How is Forensic Chemistry Used in Criminal Law?

Information on this page was reviewed by a specialist defence lawyer before being published. Click to read more.
Forensic Chemistry

Forensic scientists utilise a variety of techniques to assist in investigations, spanning such diverse scientific disciplines as medical pathology, ballistics,  botany, serology and molecular biology.

Chemistry is also a discipline heavily used during criminal investigations. Here’s what you need to know about the specialisation of forensic chemistry, and how scientists look for chemical clues to assist investigations.

What Is Forensic Chemistry?

Forensic chemistry involves the use of analytical chemistry techniques for legal purposes. Analytical chemistry involves the use of instruments and methods to seperate, identify and quantify matter.

Forensic chemists are commonly asked to enhance and visualise crucial evidence at a crime scene as well to analyse and compare substances taken at a scene to a sample of known origin – either to identify what a substance is or to attempt to link a sample to another piece of evidence.

Types of evidence which may be subject to chemical analysis include:

  • Biological fluids including blood, saliva, sweat and semen.
  • Suspected illicit drugs, to identify whether illicit drugs are present and the purity of the substances.
  • Hair, soil, glass or fibres for the presence of unique chemical components.
  • Swabs taken during a suspicious fire/explosion to identify accelerants such petrol or key components of the explosive device.
  • Swabs taken from the hands of a suspect to test for the presence of gunshot residue or other substances linking them to the scene.

Visualising Hidden Clues

Crime scene examination involves examiners noticing and identifying pieces of evidence. However, not all evidence available at the scene reflects light in a manner which makes it easily identifiable. This is known as latent evidence.

There are a variety of techniques available to investigators to assist in visualising key pieces of latent evidence at the scene. For example, ultraviolet light can be used to make certain pieces of evidence including fingerprints, gunshot residue, semen, blood, vaginal secretions and saliva, fluoresce, allowing them to be identified.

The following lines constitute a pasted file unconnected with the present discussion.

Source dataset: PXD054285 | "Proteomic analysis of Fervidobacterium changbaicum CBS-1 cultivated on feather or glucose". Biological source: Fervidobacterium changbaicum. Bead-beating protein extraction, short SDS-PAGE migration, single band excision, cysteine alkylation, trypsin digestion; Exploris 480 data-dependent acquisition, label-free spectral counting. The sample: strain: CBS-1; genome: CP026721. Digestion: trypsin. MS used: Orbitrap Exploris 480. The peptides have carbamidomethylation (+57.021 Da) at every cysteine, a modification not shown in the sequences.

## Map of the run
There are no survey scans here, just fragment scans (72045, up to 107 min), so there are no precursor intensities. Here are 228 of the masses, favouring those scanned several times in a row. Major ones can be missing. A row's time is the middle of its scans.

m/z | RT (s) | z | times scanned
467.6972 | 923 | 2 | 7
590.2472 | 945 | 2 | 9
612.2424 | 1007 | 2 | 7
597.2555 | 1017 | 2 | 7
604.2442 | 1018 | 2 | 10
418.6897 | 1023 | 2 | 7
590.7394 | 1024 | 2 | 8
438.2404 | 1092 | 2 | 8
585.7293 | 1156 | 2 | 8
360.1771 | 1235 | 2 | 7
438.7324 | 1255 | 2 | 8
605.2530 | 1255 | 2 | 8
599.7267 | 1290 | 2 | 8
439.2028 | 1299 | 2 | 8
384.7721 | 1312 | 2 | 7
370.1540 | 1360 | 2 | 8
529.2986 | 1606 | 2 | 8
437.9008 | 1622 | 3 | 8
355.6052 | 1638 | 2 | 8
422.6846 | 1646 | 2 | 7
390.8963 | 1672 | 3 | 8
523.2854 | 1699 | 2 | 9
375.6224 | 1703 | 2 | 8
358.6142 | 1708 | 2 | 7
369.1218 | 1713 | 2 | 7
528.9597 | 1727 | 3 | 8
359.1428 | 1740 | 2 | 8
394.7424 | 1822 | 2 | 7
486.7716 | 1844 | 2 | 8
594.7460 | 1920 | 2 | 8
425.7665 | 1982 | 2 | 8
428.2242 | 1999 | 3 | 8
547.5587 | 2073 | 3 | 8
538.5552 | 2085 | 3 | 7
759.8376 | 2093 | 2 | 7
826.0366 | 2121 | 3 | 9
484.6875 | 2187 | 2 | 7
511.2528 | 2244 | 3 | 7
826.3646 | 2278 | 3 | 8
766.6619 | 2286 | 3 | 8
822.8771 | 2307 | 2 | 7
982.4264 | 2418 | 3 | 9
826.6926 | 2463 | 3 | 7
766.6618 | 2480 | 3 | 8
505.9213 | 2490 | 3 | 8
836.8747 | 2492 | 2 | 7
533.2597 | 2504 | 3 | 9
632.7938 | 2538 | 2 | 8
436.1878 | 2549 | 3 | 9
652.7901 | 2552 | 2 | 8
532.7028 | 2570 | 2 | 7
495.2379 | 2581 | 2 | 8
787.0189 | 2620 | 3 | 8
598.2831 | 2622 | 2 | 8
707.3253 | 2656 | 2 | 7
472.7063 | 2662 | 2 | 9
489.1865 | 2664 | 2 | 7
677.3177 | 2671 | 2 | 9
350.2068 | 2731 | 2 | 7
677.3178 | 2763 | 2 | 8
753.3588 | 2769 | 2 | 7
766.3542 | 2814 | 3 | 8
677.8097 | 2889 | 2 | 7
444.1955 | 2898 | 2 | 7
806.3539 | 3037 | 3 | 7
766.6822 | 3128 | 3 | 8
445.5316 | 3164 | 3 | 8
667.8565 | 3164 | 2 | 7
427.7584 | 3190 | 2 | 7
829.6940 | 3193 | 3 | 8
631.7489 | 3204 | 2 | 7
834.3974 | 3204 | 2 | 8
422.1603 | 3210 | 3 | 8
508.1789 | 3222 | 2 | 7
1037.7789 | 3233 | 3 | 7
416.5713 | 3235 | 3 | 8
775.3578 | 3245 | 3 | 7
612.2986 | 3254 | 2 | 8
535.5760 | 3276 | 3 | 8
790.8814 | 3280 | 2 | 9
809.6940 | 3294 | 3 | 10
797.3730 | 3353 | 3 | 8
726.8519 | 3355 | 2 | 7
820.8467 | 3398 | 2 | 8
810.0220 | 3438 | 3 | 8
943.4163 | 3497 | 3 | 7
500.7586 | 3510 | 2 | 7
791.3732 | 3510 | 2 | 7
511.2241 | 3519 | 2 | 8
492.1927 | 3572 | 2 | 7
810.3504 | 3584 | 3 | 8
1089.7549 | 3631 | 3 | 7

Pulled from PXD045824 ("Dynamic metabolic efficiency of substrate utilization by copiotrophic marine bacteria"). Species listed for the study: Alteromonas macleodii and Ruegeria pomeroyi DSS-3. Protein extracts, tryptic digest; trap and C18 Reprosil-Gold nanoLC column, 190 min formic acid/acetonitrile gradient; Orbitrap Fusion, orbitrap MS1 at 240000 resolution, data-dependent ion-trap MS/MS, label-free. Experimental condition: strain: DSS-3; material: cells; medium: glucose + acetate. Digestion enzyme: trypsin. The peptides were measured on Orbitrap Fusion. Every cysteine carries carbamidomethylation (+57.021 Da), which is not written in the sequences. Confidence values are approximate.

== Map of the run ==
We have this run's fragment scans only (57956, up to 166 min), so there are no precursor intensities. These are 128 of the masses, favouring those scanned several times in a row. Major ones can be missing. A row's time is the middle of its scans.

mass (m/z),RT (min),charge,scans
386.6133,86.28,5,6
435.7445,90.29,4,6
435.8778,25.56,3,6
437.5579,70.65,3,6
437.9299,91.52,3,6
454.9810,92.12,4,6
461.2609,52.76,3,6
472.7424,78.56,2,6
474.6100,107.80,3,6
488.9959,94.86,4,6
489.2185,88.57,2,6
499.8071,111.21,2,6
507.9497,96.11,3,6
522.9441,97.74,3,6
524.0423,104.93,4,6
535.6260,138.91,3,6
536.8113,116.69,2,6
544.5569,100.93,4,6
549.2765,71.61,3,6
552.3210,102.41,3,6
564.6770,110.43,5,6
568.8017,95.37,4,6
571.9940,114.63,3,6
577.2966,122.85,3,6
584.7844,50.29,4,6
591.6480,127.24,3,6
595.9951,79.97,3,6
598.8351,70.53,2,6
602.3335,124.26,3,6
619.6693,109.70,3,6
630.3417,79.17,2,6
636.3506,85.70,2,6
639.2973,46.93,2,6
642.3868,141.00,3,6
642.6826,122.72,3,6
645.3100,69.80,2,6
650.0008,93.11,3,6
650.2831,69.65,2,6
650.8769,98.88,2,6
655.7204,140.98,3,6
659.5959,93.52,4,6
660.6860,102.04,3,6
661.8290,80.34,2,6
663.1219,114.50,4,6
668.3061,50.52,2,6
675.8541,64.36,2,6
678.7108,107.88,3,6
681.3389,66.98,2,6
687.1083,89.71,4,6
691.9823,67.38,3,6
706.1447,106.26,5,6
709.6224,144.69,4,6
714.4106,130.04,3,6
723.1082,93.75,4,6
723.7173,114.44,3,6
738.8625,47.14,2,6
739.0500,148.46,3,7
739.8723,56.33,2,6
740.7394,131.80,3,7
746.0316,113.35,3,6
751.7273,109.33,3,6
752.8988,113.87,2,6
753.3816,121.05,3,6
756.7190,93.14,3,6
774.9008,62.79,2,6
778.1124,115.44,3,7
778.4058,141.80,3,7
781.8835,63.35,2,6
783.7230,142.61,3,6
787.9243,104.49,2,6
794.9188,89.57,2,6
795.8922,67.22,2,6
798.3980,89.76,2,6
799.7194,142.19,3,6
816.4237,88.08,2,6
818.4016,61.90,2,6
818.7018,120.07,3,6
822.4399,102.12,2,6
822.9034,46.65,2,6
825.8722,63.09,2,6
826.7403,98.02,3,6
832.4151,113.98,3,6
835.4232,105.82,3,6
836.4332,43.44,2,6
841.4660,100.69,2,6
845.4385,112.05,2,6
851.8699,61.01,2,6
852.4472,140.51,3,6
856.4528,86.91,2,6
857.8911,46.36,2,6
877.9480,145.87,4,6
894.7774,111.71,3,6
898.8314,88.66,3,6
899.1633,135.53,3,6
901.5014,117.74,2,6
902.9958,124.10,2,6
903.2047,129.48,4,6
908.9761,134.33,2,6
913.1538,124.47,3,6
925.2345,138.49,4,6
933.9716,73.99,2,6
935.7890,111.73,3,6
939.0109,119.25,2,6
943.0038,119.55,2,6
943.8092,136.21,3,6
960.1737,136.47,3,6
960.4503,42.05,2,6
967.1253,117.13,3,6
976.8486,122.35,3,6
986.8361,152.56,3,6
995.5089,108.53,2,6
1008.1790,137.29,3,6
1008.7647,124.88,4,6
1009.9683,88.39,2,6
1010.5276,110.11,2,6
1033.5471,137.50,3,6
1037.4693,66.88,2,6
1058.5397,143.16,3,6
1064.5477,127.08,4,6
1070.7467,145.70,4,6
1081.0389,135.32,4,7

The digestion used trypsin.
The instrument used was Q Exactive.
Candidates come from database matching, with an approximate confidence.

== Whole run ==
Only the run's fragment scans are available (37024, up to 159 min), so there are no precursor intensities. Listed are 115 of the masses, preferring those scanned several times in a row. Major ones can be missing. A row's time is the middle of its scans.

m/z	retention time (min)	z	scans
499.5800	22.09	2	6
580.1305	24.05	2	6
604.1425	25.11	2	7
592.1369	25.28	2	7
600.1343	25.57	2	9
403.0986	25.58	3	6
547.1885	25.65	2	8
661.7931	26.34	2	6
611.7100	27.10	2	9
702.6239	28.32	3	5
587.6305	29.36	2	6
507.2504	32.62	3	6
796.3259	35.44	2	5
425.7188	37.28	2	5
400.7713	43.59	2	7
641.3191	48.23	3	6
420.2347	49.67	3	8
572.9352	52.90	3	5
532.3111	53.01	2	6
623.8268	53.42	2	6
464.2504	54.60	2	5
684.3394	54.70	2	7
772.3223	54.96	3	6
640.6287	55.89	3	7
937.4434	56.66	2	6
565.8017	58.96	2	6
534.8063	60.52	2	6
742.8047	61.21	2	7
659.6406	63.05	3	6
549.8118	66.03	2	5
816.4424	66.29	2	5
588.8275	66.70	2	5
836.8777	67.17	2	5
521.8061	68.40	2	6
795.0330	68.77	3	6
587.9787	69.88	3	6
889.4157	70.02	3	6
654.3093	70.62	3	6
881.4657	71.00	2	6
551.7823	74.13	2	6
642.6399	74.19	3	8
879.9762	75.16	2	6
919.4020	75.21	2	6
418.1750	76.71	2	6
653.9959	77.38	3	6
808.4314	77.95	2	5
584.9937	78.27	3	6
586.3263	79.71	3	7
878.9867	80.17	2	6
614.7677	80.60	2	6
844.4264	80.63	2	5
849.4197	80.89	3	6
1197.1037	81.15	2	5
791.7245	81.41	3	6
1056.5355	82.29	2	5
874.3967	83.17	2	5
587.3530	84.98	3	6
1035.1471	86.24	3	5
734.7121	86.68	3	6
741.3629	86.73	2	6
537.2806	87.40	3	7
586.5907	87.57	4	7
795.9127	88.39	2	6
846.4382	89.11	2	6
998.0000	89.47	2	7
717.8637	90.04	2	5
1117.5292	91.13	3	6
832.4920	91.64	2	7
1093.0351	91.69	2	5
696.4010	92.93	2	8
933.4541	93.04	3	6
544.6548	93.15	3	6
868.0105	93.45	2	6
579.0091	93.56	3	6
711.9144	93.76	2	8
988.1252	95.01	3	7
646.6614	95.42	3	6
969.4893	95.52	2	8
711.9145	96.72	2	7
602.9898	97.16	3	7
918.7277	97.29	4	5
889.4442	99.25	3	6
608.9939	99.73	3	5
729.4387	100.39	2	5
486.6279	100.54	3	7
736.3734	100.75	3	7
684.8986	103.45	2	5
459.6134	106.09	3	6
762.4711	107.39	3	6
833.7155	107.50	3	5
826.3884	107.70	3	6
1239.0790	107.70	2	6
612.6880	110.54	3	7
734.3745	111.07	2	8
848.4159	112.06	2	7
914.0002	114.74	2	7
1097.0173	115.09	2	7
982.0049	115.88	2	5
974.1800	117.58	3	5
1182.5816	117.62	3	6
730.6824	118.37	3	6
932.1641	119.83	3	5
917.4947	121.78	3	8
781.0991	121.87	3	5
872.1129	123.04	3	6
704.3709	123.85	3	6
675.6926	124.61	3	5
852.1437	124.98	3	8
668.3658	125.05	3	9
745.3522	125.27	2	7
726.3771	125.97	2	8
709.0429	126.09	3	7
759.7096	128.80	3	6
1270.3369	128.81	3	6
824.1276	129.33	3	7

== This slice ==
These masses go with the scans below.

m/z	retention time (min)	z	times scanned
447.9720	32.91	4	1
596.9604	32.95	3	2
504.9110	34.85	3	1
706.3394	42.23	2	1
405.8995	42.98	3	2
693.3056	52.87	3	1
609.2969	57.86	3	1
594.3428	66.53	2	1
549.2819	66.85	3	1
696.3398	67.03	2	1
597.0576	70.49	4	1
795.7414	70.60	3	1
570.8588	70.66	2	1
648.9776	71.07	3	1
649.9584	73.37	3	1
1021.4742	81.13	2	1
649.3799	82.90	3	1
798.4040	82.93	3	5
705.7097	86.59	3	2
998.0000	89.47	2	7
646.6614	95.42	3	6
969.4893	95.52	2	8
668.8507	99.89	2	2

A chemical treatment can also be used at the scene to cause a reaction which gives off visible light, a phenomena known as chemiluminescence.

Luminol (5-Amino-2,3- dihydrophthalazine-1,4-dione) is a well-known reagent for the detection of blood traces at the crime scene by causing chemiluminescence. Luminol and hydrogen peroxide are sprayed on surfaces at the scene suspected of containing traces of blood. The iron in hemoglobin acts as a catalyst, causing Luminol and hydrogen peroxide to react and emit visible light. Once visible this substance can be photographed and swabbed for further analysis.

It should be noted that substances like Luminol have their limitations. Chemiluminescence only works for a short amount of time (around 30 seconds), requiring rapid photography. Luminol is also known to give a lot of “false positives” to any substance containing iron, including many cleaning products. The chemical reaction also won’t be effective to very small traces of blood, as the emitted light would be very faint.

Identifying and Comparing Substances

Unknown substances obtained during an investigation can be identified and compared utilising two major methods for analysing chemical compounds: chromatography and spectroscopy.

These techniques can identify different chemical compounds (eg. this unknown powdered substance is cocaine) as well as note striking similarities between mixtures (eg. the soil sample taken at the scene has a similar chemical profile to that taken at the suspect’s house).